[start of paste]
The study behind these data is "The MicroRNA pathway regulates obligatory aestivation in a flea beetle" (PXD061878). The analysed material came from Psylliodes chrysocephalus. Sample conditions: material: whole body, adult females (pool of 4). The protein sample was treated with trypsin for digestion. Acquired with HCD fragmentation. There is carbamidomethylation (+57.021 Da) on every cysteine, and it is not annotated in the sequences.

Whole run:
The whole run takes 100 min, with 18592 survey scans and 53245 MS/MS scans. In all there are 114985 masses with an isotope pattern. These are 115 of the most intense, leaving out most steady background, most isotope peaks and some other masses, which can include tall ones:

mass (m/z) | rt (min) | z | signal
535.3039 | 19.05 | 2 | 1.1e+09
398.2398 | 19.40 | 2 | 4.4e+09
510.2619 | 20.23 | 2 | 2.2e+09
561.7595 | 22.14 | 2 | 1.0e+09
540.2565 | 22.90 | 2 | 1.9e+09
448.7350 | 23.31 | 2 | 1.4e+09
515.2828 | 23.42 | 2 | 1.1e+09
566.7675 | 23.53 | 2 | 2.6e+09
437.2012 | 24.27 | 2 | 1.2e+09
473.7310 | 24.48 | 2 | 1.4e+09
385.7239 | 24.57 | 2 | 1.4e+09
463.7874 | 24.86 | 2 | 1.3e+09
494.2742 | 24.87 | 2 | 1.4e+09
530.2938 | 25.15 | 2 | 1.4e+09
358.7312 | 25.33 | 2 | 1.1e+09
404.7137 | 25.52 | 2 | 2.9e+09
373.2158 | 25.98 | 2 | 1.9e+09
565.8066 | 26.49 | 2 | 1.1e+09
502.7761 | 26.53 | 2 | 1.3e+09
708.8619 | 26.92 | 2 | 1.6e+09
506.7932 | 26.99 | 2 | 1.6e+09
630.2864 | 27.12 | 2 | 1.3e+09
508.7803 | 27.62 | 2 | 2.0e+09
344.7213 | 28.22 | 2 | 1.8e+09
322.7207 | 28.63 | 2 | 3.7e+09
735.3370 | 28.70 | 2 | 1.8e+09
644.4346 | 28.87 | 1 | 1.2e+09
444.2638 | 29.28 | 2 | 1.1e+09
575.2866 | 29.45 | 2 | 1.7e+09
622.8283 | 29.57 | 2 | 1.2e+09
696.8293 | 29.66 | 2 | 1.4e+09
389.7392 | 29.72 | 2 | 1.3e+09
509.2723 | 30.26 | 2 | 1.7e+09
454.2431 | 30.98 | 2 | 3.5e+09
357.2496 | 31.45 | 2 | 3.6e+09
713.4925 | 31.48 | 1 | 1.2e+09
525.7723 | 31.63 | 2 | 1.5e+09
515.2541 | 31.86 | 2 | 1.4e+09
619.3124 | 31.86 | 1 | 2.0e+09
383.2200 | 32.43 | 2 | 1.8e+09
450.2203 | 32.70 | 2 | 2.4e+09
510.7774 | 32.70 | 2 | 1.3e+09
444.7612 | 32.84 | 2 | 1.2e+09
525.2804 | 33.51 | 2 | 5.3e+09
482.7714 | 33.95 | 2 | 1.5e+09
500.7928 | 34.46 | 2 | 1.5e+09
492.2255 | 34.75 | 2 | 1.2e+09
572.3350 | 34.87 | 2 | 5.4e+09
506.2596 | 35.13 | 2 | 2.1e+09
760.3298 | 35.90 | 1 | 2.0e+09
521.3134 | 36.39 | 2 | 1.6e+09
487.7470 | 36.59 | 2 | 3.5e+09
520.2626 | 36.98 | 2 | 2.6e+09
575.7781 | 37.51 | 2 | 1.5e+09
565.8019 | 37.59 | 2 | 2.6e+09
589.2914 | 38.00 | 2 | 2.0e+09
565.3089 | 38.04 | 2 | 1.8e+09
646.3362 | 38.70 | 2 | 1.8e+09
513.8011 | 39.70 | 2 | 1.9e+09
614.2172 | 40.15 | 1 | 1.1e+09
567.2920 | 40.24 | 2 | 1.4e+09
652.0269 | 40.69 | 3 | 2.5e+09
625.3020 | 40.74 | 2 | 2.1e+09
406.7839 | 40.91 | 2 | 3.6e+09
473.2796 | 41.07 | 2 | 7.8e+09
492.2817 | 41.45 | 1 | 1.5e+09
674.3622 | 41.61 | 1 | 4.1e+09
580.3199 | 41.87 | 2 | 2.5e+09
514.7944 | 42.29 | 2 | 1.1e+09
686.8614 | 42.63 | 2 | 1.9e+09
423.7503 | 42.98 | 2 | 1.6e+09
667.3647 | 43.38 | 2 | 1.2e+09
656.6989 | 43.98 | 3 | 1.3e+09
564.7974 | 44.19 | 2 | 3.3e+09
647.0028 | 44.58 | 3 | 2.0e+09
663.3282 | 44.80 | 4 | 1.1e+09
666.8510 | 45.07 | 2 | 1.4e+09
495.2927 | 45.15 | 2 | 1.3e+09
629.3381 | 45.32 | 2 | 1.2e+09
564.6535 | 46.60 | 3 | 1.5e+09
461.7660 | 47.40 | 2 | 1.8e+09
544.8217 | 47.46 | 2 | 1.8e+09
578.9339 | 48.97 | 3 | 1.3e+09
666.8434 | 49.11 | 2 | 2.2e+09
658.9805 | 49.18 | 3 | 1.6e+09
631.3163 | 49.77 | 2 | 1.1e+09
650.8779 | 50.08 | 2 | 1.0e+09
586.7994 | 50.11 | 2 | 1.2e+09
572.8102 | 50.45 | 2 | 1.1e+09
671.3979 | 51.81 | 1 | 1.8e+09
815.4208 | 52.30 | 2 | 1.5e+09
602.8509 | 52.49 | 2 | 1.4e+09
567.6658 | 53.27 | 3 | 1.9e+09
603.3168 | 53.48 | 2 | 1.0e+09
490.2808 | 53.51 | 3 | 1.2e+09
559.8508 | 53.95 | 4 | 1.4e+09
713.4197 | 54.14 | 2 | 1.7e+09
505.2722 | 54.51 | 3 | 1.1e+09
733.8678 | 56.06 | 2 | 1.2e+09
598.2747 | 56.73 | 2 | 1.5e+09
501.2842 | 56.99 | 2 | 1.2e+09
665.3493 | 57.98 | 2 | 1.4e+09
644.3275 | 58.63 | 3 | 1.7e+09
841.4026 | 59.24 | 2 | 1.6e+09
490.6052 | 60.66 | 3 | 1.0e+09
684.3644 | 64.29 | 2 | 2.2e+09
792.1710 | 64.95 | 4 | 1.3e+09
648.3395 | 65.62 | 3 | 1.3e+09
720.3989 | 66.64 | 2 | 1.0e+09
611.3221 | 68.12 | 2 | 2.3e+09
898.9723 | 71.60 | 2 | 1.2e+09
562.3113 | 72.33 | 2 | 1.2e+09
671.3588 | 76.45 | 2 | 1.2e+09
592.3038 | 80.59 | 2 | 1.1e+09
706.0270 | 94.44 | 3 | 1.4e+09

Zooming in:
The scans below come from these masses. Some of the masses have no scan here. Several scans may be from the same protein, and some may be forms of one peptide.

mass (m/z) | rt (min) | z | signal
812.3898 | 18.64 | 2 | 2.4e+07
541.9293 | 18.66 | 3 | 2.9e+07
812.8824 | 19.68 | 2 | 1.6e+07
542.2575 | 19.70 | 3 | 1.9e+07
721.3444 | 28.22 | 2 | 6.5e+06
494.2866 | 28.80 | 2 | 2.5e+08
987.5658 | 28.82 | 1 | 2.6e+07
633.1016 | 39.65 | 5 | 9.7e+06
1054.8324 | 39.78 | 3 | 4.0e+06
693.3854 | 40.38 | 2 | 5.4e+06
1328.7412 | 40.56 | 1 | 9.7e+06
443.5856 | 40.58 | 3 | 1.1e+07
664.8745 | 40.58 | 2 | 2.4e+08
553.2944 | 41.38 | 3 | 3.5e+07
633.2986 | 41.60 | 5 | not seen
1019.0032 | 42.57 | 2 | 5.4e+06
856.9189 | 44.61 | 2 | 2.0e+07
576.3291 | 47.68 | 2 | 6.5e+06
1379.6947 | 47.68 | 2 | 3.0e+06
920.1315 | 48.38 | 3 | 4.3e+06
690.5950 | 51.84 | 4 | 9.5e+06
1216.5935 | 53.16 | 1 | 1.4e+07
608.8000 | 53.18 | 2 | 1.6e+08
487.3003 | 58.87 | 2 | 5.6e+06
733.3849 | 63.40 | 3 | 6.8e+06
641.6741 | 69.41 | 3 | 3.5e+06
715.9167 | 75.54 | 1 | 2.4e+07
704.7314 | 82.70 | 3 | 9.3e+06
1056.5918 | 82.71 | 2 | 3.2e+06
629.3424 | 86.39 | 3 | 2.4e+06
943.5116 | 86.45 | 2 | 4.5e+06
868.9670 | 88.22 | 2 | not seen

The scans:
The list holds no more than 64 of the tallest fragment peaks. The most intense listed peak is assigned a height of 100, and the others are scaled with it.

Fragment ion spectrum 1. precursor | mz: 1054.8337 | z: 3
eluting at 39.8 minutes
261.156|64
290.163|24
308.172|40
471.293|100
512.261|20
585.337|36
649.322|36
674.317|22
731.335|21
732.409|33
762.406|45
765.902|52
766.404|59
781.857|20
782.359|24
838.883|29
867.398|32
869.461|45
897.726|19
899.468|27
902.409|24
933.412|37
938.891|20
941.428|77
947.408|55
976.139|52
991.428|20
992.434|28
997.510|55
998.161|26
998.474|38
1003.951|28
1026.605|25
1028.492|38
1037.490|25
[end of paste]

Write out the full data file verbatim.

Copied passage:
The study behind these data is "The MicroRNA pathway regulates obligatory aestivation in a flea beetle" (PXD061878). The analysed material came from Psylliodes chrysocephalus. Sample conditions: material: whole body, adult females (pool of 4). The protein sample was treated with trypsin for digestion. Acquired with HCD fragmentation. There is carbamidomethylation (+57.021 Da) on every cysteine, and it is not annotated in the sequences.

Whole run:
The whole run takes 100 min, with 18592 survey scans and 53245 MS/MS scans. In all there are 114985 masses with an isotope pattern. These are 115 of the most intense, leaving out most steady background, most isotope peaks and some other masses, which can include tall ones:

mass (m/z) | rt (min) | z | signal
535.3039 | 19.05 | 2 | 1.1e+09
398.2398 | 19.40 | 2 | 4.4e+09
510.2619 | 20.23 | 2 | 2.2e+09
561.7595 | 22.14 | 2 | 1.0e+09
540.2565 | 22.90 | 2 | 1.9e+09
448.7350 | 23.31 | 2 | 1.4e+09
515.2828 | 23.42 | 2 | 1.1e+09
566.7675 | 23.53 | 2 | 2.6e+09
437.2012 | 24.27 | 2 | 1.2e+09
473.7310 | 24.48 | 2 | 1.4e+09
385.7239 | 24.57 | 2 | 1.4e+09
463.7874 | 24.86 | 2 | 1.3e+09
494.2742 | 24.87 | 2 | 1.4e+09
530.2938 | 25.15 | 2 | 1.4e+09
358.7312 | 25.33 | 2 | 1.1e+09
404.7137 | 25.52 | 2 | 2.9e+09
373.2158 | 25.98 | 2 | 1.9e+09
565.8066 | 26.49 | 2 | 1.1e+09
502.7761 | 26.53 | 2 | 1.3e+09
708.8619 | 26.92 | 2 | 1.6e+09
506.7932 | 26.99 | 2 | 1.6e+09
630.2864 | 27.12 | 2 | 1.3e+09
508.7803 | 27.62 | 2 | 2.0e+09
344.7213 | 28.22 | 2 | 1.8e+09
322.7207 | 28.63 | 2 | 3.7e+09
735.3370 | 28.70 | 2 | 1.8e+09
644.4346 | 28.87 | 1 | 1.2e+09
444.2638 | 29.28 | 2 | 1.1e+09
575.2866 | 29.45 | 2 | 1.7e+09
622.8283 | 29.57 | 2 | 1.2e+09
696.8293 | 29.66 | 2 | 1.4e+09
389.7392 | 29.72 | 2 | 1.3e+09
509.2723 | 30.26 | 2 | 1.7e+09
454.2431 | 30.98 | 2 | 3.5e+09
357.2496 | 31.45 | 2 | 3.6e+09
713.4925 | 31.48 | 1 | 1.2e+09
525.7723 | 31.63 | 2 | 1.5e+09
515.2541 | 31.86 | 2 | 1.4e+09
619.3124 | 31.86 | 1 | 2.0e+09
383.2200 | 32.43 | 2 | 1.8e+09
450.2203 | 32.70 | 2 | 2.4e+09
510.7774 | 32.70 | 2 | 1.3e+09
444.7612 | 32.84 | 2 | 1.2e+09
525.2804 | 33.51 | 2 | 5.3e+09
482.7714 | 33.95 | 2 | 1.5e+09
500.7928 | 34.46 | 2 | 1.5e+09
492.2255 | 34.75 | 2 | 1.2e+09
572.3350 | 34.87 | 2 | 5.4e+09
506.2596 | 35.13 | 2 | 2.1e+09
760.3298 | 35.90 | 1 | 2.0e+09
521.3134 | 36.39 | 2 | 1.6e+09
487.7470 | 36.59 | 2 | 3.5e+09
520.2626 | 36.98 | 2 | 2.6e+09
575.7781 | 37.51 | 2 | 1.5e+09
565.8019 | 37.59 | 2 | 2.6e+09
589.2914 | 38.00 | 2 | 2.0e+09
565.3089 | 38.04 | 2 | 1.8e+09
646.3362 | 38.70 | 2 | 1.8e+09
513.8011 | 39.70 | 2 | 1.9e+09
614.2172 | 40.15 | 1 | 1.1e+09
567.2920 | 40.24 | 2 | 1.4e+09
652.0269 | 40.69 | 3 | 2.5e+09
625.3020 | 40.74 | 2 | 2.1e+09
406.7839 | 40.91 | 2 | 3.6e+09
473.2796 | 41.07 | 2 | 7.8e+09
492.2817 | 41.45 | 1 | 1.5e+09
674.3622 | 41.61 | 1 | 4.1e+09
580.3199 | 41.87 | 2 | 2.5e+09
514.7944 | 42.29 | 2 | 1.1e+09
686.8614 | 42.63 | 2 | 1.9e+09
423.7503 | 42.98 | 2 | 1.6e+09
667.3647 | 43.38 | 2 | 1.2e+09
656.6989 | 43.98 | 3 | 1.3e+09
564.7974 | 44.19 | 2 | 3.3e+09
647.0028 | 44.58 | 3 | 2.0e+09
663.3282 | 44.80 | 4 | 1.1e+09
666.8510 | 45.07 | 2 | 1.4e+09
495.2927 | 45.15 | 2 | 1.3e+09
629.3381 | 45.32 | 2 | 1.2e+09
564.6535 | 46.60 | 3 | 1.5e+09
461.7660 | 47.40 | 2 | 1.8e+09
544.8217 | 47.46 | 2 | 1.8e+09
578.9339 | 48.97 | 3 | 1.3e+09
666.8434 | 49.11 | 2 | 2.2e+09
658.9805 | 49.18 | 3 | 1.6e+09
631.3163 | 49.77 | 2 | 1.1e+09
650.8779 | 50.08 | 2 | 1.0e+09
586.7994 | 50.11 | 2 | 1.2e+09
572.8102 | 50.45 | 2 | 1.1e+09
671.3979 | 51.81 | 1 | 1.8e+09
815.4208 | 52.30 | 2 | 1.5e+09
602.8509 | 52.49 | 2 | 1.4e+09
567.6658 | 53.27 | 3 | 1.9e+09
603.3168 | 53.48 | 2 | 1.0e+09
490.2808 | 53.51 | 3 | 1.2e+09
559.8508 | 53.95 | 4 | 1.4e+09
713.4197 | 54.14 | 2 | 1.7e+09
505.2722 | 54.51 | 3 | 1.1e+09
733.8678 | 56.06 | 2 | 1.2e+09
598.2747 | 56.73 | 2 | 1.5e+09
501.2842 | 56.99 | 2 | 1.2e+09
665.3493 | 57.98 | 2 | 1.4e+09
644.3275 | 58.63 | 3 | 1.7e+09
841.4026 | 59.24 | 2 | 1.6e+09
490.6052 | 60.66 | 3 | 1.0e+09
684.3644 | 64.29 | 2 | 2.2e+09
792.1710 | 64.95 | 4 | 1.3e+09
648.3395 | 65.62 | 3 | 1.3e+09
720.3989 | 66.64 | 2 | 1.0e+09
611.3221 | 68.12 | 2 | 2.3e+09
898.9723 | 71.60 | 2 | 1.2e+09
562.3113 | 72.33 | 2 | 1.2e+09
671.3588 | 76.45 | 2 | 1.2e+09
592.3038 | 80.59 | 2 | 1.1e+09
706.0270 | 94.44 | 3 | 1.4e+09

Zooming in:
The scans below come from these masses. Some of the masses have no scan here. Several scans may be from the same protein, and some may be forms of one peptide.

mass (m/z) | rt (min) | z | signal
812.3898 | 18.64 | 2 | 2.4e+07
541.9293 | 18.66 | 3 | 2.9e+07
812.8824 | 19.68 | 2 | 1.6e+07
542.2575 | 19.70 | 3 | 1.9e+07
721.3444 | 28.22 | 2 | 6.5e+06
494.2866 | 28.80 | 2 | 2.5e+08
987.5658 | 28.82 | 1 | 2.6e+07
633.1016 | 39.65 | 5 | 9.7e+06
1054.8324 | 39.78 | 3 | 4.0e+06
693.3854 | 40.38 | 2 | 5.4e+06
1328.7412 | 40.56 | 1 | 9.7e+06
443.5856 | 40.58 | 3 | 1.1e+07
664.8745 | 40.58 | 2 | 2.4e+08
553.2944 | 41.38 | 3 | 3.5e+07
633.2986 | 41.60 | 5 | not seen
1019.0032 | 42.57 | 2 | 5.4e+06
856.9189 | 44.61 | 2 | 2.0e+07
576.3291 | 47.68 | 2 | 6.5e+06
1379.6947 | 47.68 | 2 | 3.0e+06
920.1315 | 48.38 | 3 | 4.3e+06
690.5950 | 51.84 | 4 | 9.5e+06
1216.5935 | 53.16 | 1 | 1.4e+07
608.8000 | 53.18 | 2 | 1.6e+08
487.3003 | 58.87 | 2 | 5.6e+06
733.3849 | 63.40 | 3 | 6.8e+06
641.6741 | 69.41 | 3 | 3.5e+06
715.9167 | 75.54 | 1 | 2.4e+07
704.7314 | 82.70 | 3 | 9.3e+06
1056.5918 | 82.71 | 2 | 3.2e+06
629.3424 | 86.39 | 3 | 2.4e+06
943.5116 | 86.45 | 2 | 4.5e+06
868.9670 | 88.22 | 2 | not seen

The scans:
The list holds no more than 64 of the tallest fragment peaks. The most intense listed peak is assigned a height of 100, and the others are scaled with it.

Fragment ion spectrum 1. precursor | mz: 1054.8337 | z: 3
eluting at 39.8 minutes
261.156|64
290.163|24
308.172|40
471.293|100
512.261|20
585.337|36
649.322|36
674.317|22
731.335|21
732.409|33
762.406|45
765.902|52
766.404|59
781.857|20
782.359|24
838.883|29
867.398|32
869.461|45
897.726|19
899.468|27
902.409|24
933.412|37
938.891|20
941.428|77
947.408|55
976.139|52
991.428|20
992.434|28
997.510|55
998.161|26
998.474|38
1003.951|28
1026.605|25
1028.492|38
1037.490|25